Valentine sting brings in 15 arrests in Arundel

Sheriff's office uses several tactics to clear unserved warrants

February 15, 2010|By Andrea F. Siegel

The SUV bore the slogan of Keystone Candigrams: "Just One Bite & You're Hooked." The top of the candy box featured a romantic design, and the smiling delivery woman, a plaid cap covering her braided hair, needed the recipient's signature for the chocolates.

But this Sunday delivery, on Valentine's Day, was anything but sweet.

The deliverer was Anne Arundel County Sheriff's Lt. Jennifer Gilbert-Duran, who was serving a warrant. The recipient was Timothy Lawn, 23, handcuffed and led away from his Glen Burnie home for failing to appear in court on traffic charges.

The Arundel sheriff's office used the operation to whittle away at 8,622 unserved warrants. Fifty arrests were made Sunday, 15 of them through the delivery service.

For Sunday's sting, Sgt. Tanya Pfaltzgraff - or "Gretchen" to those on the phone - told suspects they had a gift and asked them to select a delivery time.

"They schedule their own arrests," said Anne Arundel Sheriff Ron Bateman. Even so, only about two-thirds of the recipients were home for their phony deliveries.

Deliveries could also be arranged through a Web site, keystonecandigrams.com, which also includes testimonials about terrific service. One, from "Harry," said his wife was so pleased that she "threw away my 'honey do' list and let me go to the gun range."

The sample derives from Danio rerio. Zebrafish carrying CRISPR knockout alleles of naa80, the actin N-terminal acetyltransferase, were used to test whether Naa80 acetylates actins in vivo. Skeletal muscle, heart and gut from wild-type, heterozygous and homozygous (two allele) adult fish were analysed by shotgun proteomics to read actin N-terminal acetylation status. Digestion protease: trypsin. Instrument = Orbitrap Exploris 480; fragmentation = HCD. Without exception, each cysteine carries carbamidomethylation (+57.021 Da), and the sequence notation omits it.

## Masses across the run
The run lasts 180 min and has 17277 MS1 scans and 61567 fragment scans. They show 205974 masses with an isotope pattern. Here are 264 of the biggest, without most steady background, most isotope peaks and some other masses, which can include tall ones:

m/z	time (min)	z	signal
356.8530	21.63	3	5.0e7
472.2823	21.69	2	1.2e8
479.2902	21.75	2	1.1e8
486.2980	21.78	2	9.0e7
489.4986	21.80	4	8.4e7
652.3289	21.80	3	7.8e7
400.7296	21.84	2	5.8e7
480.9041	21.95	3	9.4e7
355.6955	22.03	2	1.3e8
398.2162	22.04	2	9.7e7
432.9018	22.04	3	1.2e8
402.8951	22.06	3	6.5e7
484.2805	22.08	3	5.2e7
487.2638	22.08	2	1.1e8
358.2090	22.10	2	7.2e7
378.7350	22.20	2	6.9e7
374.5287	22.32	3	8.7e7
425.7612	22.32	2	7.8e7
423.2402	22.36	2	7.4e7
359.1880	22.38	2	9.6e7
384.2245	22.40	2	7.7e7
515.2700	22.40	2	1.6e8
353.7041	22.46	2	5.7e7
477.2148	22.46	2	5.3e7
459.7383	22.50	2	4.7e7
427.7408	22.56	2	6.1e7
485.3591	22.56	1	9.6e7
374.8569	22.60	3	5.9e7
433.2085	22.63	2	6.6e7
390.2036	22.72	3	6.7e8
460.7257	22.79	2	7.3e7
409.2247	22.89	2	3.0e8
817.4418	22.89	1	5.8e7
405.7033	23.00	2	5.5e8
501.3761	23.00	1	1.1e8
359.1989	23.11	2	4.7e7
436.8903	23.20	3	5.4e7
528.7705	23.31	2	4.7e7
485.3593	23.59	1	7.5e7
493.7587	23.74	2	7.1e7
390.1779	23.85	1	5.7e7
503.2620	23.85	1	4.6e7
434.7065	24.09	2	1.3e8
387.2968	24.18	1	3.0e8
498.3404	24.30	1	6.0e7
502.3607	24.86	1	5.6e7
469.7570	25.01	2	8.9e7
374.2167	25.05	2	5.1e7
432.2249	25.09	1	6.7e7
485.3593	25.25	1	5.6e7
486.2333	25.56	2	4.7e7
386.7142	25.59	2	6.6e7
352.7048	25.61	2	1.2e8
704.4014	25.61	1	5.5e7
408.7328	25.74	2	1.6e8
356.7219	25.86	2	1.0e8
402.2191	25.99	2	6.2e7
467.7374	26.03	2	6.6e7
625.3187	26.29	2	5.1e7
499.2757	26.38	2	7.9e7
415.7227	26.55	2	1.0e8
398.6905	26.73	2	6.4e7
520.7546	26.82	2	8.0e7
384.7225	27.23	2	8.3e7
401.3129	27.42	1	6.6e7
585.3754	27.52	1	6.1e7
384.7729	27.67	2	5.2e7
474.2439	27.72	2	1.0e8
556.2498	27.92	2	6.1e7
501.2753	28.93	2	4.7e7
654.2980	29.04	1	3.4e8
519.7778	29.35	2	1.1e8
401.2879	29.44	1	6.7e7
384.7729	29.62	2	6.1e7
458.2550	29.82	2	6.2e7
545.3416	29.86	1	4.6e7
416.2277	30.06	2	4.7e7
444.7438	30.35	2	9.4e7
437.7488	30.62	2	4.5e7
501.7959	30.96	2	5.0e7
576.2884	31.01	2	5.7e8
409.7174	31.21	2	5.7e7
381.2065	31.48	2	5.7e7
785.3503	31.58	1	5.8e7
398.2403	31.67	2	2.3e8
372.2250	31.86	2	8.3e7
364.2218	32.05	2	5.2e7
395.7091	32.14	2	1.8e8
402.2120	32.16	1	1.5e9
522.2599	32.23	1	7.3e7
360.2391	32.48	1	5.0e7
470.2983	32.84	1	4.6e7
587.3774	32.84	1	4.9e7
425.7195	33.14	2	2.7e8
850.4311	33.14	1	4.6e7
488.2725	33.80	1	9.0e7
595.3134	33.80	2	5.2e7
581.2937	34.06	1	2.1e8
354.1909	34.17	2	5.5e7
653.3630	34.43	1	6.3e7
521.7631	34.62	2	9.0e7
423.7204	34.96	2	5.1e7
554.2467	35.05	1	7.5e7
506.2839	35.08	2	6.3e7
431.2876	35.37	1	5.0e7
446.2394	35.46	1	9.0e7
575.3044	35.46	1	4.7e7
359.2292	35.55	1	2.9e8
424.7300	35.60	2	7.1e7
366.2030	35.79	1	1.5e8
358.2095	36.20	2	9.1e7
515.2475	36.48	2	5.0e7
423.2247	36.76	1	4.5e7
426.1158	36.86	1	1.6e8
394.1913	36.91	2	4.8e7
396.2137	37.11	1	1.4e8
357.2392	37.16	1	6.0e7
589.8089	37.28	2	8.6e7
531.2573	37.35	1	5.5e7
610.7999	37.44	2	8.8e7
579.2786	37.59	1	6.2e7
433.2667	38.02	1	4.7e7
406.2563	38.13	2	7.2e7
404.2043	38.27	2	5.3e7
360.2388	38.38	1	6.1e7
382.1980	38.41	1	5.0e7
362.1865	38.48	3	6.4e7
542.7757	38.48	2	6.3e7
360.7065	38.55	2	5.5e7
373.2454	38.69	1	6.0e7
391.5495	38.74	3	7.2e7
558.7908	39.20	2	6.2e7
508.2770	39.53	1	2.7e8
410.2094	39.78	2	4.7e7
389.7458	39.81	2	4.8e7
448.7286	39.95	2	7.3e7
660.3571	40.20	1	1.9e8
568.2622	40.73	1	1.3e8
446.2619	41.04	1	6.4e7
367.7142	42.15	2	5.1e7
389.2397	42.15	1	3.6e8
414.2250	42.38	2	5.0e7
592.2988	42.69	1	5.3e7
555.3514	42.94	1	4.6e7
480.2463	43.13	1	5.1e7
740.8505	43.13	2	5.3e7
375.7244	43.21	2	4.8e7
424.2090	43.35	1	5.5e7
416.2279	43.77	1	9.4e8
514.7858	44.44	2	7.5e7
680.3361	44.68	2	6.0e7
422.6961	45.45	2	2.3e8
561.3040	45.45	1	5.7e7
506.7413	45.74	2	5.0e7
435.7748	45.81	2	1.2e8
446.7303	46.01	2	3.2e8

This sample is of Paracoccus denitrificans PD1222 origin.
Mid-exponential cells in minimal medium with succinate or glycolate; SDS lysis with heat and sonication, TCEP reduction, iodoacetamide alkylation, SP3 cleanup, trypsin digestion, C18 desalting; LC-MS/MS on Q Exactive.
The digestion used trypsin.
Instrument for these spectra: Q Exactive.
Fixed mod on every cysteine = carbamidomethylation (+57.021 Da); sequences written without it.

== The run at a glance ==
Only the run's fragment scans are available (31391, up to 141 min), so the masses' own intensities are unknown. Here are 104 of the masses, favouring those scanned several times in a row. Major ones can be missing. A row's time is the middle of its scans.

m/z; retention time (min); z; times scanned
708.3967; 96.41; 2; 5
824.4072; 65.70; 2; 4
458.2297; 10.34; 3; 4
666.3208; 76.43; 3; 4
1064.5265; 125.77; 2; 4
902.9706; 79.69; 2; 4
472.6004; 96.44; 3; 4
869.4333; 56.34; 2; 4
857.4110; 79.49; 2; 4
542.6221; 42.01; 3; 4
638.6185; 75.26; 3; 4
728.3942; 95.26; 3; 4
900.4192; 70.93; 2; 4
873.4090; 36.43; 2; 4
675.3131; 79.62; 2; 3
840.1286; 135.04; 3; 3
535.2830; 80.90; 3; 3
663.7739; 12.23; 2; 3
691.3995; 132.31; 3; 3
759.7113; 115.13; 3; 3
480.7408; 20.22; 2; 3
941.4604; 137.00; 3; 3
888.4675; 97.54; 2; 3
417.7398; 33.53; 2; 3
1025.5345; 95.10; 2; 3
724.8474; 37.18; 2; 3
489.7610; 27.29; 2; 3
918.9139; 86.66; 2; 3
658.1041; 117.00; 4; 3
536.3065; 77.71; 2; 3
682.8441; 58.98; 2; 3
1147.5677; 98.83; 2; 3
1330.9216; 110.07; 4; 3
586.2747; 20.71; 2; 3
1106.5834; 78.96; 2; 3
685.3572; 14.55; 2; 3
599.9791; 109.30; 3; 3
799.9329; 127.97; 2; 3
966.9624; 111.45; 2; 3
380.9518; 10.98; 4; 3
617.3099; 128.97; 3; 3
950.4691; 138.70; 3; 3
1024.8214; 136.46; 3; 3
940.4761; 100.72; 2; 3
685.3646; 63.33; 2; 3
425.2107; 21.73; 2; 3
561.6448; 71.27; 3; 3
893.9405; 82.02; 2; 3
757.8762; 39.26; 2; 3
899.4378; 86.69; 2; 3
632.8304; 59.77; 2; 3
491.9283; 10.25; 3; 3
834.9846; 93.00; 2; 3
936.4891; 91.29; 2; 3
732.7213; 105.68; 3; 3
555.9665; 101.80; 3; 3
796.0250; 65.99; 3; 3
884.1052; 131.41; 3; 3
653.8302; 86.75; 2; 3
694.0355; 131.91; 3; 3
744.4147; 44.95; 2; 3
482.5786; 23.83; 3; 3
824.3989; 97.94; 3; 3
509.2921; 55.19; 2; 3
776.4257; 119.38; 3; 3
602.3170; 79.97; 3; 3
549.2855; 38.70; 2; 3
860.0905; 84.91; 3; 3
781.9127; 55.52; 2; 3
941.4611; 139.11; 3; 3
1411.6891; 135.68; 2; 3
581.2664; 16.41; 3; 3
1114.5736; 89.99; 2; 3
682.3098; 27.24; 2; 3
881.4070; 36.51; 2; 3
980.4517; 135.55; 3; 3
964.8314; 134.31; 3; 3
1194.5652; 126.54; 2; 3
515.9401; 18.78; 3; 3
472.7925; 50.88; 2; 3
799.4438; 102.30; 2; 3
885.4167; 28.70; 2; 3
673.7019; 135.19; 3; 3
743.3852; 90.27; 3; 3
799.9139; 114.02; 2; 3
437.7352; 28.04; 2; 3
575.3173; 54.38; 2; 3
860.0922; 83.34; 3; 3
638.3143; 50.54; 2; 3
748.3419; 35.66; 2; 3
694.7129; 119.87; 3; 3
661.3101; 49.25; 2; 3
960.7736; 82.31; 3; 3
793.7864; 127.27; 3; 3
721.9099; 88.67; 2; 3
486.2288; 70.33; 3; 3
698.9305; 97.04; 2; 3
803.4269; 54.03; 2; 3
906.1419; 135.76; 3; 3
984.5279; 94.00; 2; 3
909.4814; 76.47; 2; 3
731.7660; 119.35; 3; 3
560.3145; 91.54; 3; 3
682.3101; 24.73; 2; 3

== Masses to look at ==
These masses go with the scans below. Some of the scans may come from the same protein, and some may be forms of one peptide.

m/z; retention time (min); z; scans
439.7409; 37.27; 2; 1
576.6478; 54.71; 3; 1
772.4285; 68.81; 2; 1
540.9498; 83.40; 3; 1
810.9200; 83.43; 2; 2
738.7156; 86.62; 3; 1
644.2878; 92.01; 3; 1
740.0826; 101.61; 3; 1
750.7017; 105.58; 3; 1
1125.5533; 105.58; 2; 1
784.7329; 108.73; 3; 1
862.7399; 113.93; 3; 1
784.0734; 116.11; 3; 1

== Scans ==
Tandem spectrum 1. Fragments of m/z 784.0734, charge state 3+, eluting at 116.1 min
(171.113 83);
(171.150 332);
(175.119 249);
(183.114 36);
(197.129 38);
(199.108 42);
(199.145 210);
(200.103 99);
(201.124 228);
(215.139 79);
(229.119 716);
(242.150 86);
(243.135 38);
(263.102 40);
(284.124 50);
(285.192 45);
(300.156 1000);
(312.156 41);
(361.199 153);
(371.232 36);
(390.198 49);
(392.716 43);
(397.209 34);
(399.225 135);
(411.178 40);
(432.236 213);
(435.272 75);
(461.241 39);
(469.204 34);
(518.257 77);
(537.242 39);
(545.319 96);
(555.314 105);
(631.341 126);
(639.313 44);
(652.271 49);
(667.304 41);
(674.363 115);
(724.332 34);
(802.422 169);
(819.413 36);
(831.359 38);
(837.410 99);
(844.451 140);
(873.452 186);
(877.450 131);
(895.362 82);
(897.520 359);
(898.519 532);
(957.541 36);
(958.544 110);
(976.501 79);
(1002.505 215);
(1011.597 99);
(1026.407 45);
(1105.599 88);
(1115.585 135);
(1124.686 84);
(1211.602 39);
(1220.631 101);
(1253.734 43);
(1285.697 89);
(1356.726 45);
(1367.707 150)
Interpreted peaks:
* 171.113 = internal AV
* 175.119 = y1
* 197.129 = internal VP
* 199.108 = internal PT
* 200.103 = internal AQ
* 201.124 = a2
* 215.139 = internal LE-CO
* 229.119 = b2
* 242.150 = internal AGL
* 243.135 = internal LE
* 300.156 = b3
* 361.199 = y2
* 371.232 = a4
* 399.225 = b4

The scheme is not unique. A 2007 Valentine's Day sting by the Arundel sheriff featured fake deliveries from Flowers By Ron, a company boasting "an arresting bouquet." (One of the people arrested Sunday was also caught in that operation.) A 2008 hoax invited unsuspecting suspects to the state Comptroller's Office to collect tax refunds.

Lawn, the Glen Burnie man, didn't hear deputies knock for the noon delivery he'd requested. But deputies called to set up a new time. He did.

"When I saw them, I figured it out," Lawn said as deputies led him away.

The candy box contained clues about its origins. The design featured handcuffs and scales of justice, and a turn-of-the-century portrait of former Baltimore police officer William J. Bateman, the sheriff's great-grandfather, who joined the city force in 1907. Inside, for weight: an annotated tome of state motor vehicle law.

Deputies found some surprises. During a round of calls, one person asked if the delivery request was actually a sting. If it was, the person said, don't bother: Her son, she told the deputies, had already turned himself in.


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